Our Life Calling(s)

I just read Adam Grant’s research on how people pursue their calling (interests/passion) in the work setting or in leisure.

Two findings from his research really struck a chord for me: “Pursuing unanswered callings through job and leisure crafting techniques increases the likelihood of experiencing stress, such that (a) individuals with missed callings are more likely to experience frustration, whereas (b) individuals with additional callings are more likely to experience overload.”

“Pursuing unanswered callings through job and leisure crafting techniques increases the likelihood of experiencing regret, such that (a) individuals with missed callings are more likely to experience long term regret, whereas(b) individuals with additional callings are more likely to experience intermittent regret.”

If you are like me and have additional things in life that you really want to explore it sometimes does get frustrating and overwhelming since there is only so much time in a day to pursue other things. At times, I have felt regret for not paying more attention to these callings and making the time in my life to pursue them.

However, it is super important to keep in mind that there is no reason to regret the past because all of your experiences culminated into who you are today. Like the butterfly effect, If any one thing was changed in the past you may be an entirely different person today with different regrets.

I would even hypothesize that if you were able to go back in time to change events so that you wouldn’t feel regret, you would probably experience some other form of regret today. The most important things about the emotions of stress, overload, and regret is to acknowledge them, figure out why you feel a certain way, and then make changes in your life going forward.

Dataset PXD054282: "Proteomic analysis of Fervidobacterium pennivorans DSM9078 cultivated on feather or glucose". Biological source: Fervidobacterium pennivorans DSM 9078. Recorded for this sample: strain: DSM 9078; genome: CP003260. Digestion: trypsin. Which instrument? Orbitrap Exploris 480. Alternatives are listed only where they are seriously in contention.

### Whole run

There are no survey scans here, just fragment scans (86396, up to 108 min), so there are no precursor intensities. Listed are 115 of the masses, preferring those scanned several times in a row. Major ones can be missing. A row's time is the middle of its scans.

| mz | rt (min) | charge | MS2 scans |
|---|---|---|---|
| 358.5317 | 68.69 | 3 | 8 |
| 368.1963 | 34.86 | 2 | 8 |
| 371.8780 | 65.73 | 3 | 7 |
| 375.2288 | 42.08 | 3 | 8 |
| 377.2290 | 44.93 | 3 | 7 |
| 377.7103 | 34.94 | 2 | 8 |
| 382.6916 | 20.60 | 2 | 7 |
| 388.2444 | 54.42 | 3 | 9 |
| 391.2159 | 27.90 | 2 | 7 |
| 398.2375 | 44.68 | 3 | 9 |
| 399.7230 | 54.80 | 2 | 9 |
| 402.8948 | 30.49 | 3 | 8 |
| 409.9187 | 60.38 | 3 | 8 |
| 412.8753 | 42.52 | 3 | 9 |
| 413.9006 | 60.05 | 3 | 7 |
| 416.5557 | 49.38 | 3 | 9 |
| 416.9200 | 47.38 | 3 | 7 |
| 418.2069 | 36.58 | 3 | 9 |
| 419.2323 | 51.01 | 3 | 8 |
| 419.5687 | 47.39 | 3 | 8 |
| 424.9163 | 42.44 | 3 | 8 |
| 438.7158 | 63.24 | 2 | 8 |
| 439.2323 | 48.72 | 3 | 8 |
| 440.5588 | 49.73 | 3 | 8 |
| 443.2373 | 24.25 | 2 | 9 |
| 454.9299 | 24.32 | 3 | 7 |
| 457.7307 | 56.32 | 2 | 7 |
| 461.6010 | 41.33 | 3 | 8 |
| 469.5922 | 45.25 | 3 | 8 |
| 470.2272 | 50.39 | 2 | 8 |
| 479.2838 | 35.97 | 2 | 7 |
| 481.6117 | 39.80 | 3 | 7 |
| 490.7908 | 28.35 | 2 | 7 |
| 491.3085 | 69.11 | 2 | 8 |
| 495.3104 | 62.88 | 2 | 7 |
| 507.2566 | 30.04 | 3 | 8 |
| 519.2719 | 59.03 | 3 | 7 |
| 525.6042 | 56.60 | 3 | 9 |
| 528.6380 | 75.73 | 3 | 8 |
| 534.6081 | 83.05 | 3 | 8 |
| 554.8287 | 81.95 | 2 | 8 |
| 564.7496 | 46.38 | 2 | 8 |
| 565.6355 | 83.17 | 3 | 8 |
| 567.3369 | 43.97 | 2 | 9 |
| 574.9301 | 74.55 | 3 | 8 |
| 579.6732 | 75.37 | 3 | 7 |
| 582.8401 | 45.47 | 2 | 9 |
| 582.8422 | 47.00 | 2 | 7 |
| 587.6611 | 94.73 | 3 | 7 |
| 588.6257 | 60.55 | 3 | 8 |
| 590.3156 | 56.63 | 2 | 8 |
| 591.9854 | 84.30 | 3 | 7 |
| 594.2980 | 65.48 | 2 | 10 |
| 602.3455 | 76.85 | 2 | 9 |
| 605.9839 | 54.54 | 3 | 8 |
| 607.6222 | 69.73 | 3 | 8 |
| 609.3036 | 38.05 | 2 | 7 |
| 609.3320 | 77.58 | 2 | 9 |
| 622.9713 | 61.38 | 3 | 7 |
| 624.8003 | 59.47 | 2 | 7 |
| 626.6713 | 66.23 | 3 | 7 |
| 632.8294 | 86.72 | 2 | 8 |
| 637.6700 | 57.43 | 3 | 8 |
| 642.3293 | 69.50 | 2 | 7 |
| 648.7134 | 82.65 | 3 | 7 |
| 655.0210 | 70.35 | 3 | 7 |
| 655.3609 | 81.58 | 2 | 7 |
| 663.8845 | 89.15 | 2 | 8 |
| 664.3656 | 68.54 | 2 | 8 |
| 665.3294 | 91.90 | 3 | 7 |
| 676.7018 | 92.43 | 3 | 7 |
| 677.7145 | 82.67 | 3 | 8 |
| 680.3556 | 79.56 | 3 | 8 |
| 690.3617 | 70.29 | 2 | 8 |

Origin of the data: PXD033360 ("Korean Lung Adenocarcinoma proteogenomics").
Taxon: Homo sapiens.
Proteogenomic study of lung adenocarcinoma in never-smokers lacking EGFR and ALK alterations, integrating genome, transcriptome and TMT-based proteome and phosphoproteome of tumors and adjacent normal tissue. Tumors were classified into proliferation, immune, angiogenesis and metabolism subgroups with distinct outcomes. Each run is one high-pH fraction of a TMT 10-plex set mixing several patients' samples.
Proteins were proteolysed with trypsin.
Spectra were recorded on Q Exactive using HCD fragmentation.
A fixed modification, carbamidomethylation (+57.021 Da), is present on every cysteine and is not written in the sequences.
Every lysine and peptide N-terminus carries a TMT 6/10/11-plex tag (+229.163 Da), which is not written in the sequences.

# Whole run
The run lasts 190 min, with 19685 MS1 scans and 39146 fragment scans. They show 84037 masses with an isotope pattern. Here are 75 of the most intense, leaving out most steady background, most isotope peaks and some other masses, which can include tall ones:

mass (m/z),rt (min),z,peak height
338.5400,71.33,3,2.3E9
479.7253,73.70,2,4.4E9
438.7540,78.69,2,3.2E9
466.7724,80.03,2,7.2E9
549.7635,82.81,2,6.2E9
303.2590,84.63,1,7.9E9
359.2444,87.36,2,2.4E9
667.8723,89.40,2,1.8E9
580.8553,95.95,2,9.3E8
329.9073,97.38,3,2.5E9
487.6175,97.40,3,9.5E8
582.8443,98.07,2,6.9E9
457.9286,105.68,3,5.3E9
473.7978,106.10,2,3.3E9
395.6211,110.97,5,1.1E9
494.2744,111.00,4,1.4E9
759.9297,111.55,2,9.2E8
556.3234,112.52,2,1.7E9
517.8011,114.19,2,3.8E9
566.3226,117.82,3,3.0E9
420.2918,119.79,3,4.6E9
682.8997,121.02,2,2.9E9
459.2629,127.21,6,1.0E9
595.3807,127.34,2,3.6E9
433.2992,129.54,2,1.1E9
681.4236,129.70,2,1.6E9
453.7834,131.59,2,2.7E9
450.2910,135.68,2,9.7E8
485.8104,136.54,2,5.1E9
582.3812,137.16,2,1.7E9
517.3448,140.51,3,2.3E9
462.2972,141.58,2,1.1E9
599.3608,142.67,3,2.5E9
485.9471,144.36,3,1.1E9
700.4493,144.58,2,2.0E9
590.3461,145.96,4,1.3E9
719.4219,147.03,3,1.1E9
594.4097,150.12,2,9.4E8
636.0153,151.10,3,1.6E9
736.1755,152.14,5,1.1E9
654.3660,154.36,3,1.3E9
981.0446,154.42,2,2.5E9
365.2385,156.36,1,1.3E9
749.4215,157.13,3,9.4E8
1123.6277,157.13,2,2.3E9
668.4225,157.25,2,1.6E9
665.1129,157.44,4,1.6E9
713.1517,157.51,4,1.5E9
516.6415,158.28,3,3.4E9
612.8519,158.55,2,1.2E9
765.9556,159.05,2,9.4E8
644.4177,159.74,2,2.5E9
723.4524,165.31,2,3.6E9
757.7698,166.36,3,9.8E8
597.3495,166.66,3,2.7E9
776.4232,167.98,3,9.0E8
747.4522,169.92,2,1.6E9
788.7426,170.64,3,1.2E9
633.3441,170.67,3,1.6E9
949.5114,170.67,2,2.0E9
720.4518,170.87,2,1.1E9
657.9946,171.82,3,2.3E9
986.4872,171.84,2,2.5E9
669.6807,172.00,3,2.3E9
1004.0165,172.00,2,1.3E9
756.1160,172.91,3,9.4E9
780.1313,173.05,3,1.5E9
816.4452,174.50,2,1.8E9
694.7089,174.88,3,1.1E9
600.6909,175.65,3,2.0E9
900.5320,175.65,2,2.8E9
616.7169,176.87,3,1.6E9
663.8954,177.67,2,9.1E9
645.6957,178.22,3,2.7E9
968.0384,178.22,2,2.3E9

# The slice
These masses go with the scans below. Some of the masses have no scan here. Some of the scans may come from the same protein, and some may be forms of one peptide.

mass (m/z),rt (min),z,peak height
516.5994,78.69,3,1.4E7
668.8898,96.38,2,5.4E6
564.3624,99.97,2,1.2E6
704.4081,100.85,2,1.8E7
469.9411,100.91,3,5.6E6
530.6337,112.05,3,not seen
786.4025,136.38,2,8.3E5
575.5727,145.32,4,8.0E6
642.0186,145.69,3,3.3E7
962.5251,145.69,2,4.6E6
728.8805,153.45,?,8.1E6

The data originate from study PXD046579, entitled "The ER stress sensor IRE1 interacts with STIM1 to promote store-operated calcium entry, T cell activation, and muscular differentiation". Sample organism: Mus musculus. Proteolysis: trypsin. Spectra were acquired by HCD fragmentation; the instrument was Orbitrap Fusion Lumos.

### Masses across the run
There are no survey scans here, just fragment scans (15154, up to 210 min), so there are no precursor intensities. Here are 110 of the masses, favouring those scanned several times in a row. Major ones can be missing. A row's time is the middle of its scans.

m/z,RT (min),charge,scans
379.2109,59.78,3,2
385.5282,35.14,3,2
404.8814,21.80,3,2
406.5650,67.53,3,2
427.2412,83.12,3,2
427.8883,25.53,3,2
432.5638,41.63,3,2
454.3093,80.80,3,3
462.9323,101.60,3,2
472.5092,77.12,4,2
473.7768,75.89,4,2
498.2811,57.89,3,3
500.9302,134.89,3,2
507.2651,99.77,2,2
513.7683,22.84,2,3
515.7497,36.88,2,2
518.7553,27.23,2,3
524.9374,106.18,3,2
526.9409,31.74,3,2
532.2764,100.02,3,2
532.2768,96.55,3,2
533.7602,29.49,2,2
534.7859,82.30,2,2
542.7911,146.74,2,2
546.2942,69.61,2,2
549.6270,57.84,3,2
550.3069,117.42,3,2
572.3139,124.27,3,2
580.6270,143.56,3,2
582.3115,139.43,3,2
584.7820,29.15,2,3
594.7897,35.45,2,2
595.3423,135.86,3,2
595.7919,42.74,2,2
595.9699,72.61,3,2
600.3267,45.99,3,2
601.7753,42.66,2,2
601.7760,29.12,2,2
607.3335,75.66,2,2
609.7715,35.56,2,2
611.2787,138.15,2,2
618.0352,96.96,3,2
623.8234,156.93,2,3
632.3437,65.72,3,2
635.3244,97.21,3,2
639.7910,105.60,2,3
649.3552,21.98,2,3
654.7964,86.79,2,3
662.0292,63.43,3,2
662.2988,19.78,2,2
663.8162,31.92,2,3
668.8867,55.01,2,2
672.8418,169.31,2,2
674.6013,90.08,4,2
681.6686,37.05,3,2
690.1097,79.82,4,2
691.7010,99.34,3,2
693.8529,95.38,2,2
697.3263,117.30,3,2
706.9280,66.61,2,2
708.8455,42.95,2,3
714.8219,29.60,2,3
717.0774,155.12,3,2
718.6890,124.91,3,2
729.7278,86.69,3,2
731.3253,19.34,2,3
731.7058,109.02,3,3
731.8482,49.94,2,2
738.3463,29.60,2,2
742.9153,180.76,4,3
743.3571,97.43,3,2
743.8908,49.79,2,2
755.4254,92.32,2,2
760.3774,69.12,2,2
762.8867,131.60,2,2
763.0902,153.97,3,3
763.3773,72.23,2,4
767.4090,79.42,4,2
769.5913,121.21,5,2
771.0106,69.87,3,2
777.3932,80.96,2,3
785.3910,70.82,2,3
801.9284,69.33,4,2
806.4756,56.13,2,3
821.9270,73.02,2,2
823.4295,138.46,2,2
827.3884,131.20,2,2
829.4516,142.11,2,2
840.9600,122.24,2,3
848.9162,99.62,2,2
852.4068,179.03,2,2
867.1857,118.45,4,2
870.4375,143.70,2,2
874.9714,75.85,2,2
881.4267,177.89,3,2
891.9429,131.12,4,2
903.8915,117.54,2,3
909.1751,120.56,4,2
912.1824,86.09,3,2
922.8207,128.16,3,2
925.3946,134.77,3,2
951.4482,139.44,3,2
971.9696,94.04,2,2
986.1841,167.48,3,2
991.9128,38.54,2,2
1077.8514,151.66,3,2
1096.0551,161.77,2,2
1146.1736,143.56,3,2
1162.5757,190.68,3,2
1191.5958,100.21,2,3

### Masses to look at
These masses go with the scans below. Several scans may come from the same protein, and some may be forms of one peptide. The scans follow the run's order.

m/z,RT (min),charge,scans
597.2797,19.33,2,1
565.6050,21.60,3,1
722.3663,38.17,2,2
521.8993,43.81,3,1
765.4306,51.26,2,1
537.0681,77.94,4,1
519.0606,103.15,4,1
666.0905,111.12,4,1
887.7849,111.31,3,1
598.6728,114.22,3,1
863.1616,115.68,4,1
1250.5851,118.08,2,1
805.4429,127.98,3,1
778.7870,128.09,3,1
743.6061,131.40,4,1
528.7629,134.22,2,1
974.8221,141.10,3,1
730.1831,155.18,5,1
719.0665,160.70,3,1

These emotions in some ways are great because they provide an opportunity to develop in ways that you probably wouldn’t have pushed yourself before. Just remember there is a fine line between allowing these emotions to knock you down vs. learning from them and applying them to your own life.

I think what is most cool about Grant’s research is that almost everyone has unanswered callings and are trying to figure out how to pursue these callings in day to day life. Deep down there are passions that people are trying to express.

Unfortunately, the way that we as a society currently structure “work” makes it difficult for the majority of people to pursue multiple callings. From my own work experiences and conversations with others I definitely think there is an opportunity for organizations to take an active role in helping employees to pursue their callings. I would even guess that this would increase productivity and make economic sense for businesses using a similar argument that Jeffrey Pfeffer made in the blog post I wrote about earlier.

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2 thoughts on “Our Life Calling(s)

    1. Haha, that article hilarious. It’s true though, work dominates our life so if it’s not structured in a way that promotes well-being and purpose it’ll be hard to really make progress.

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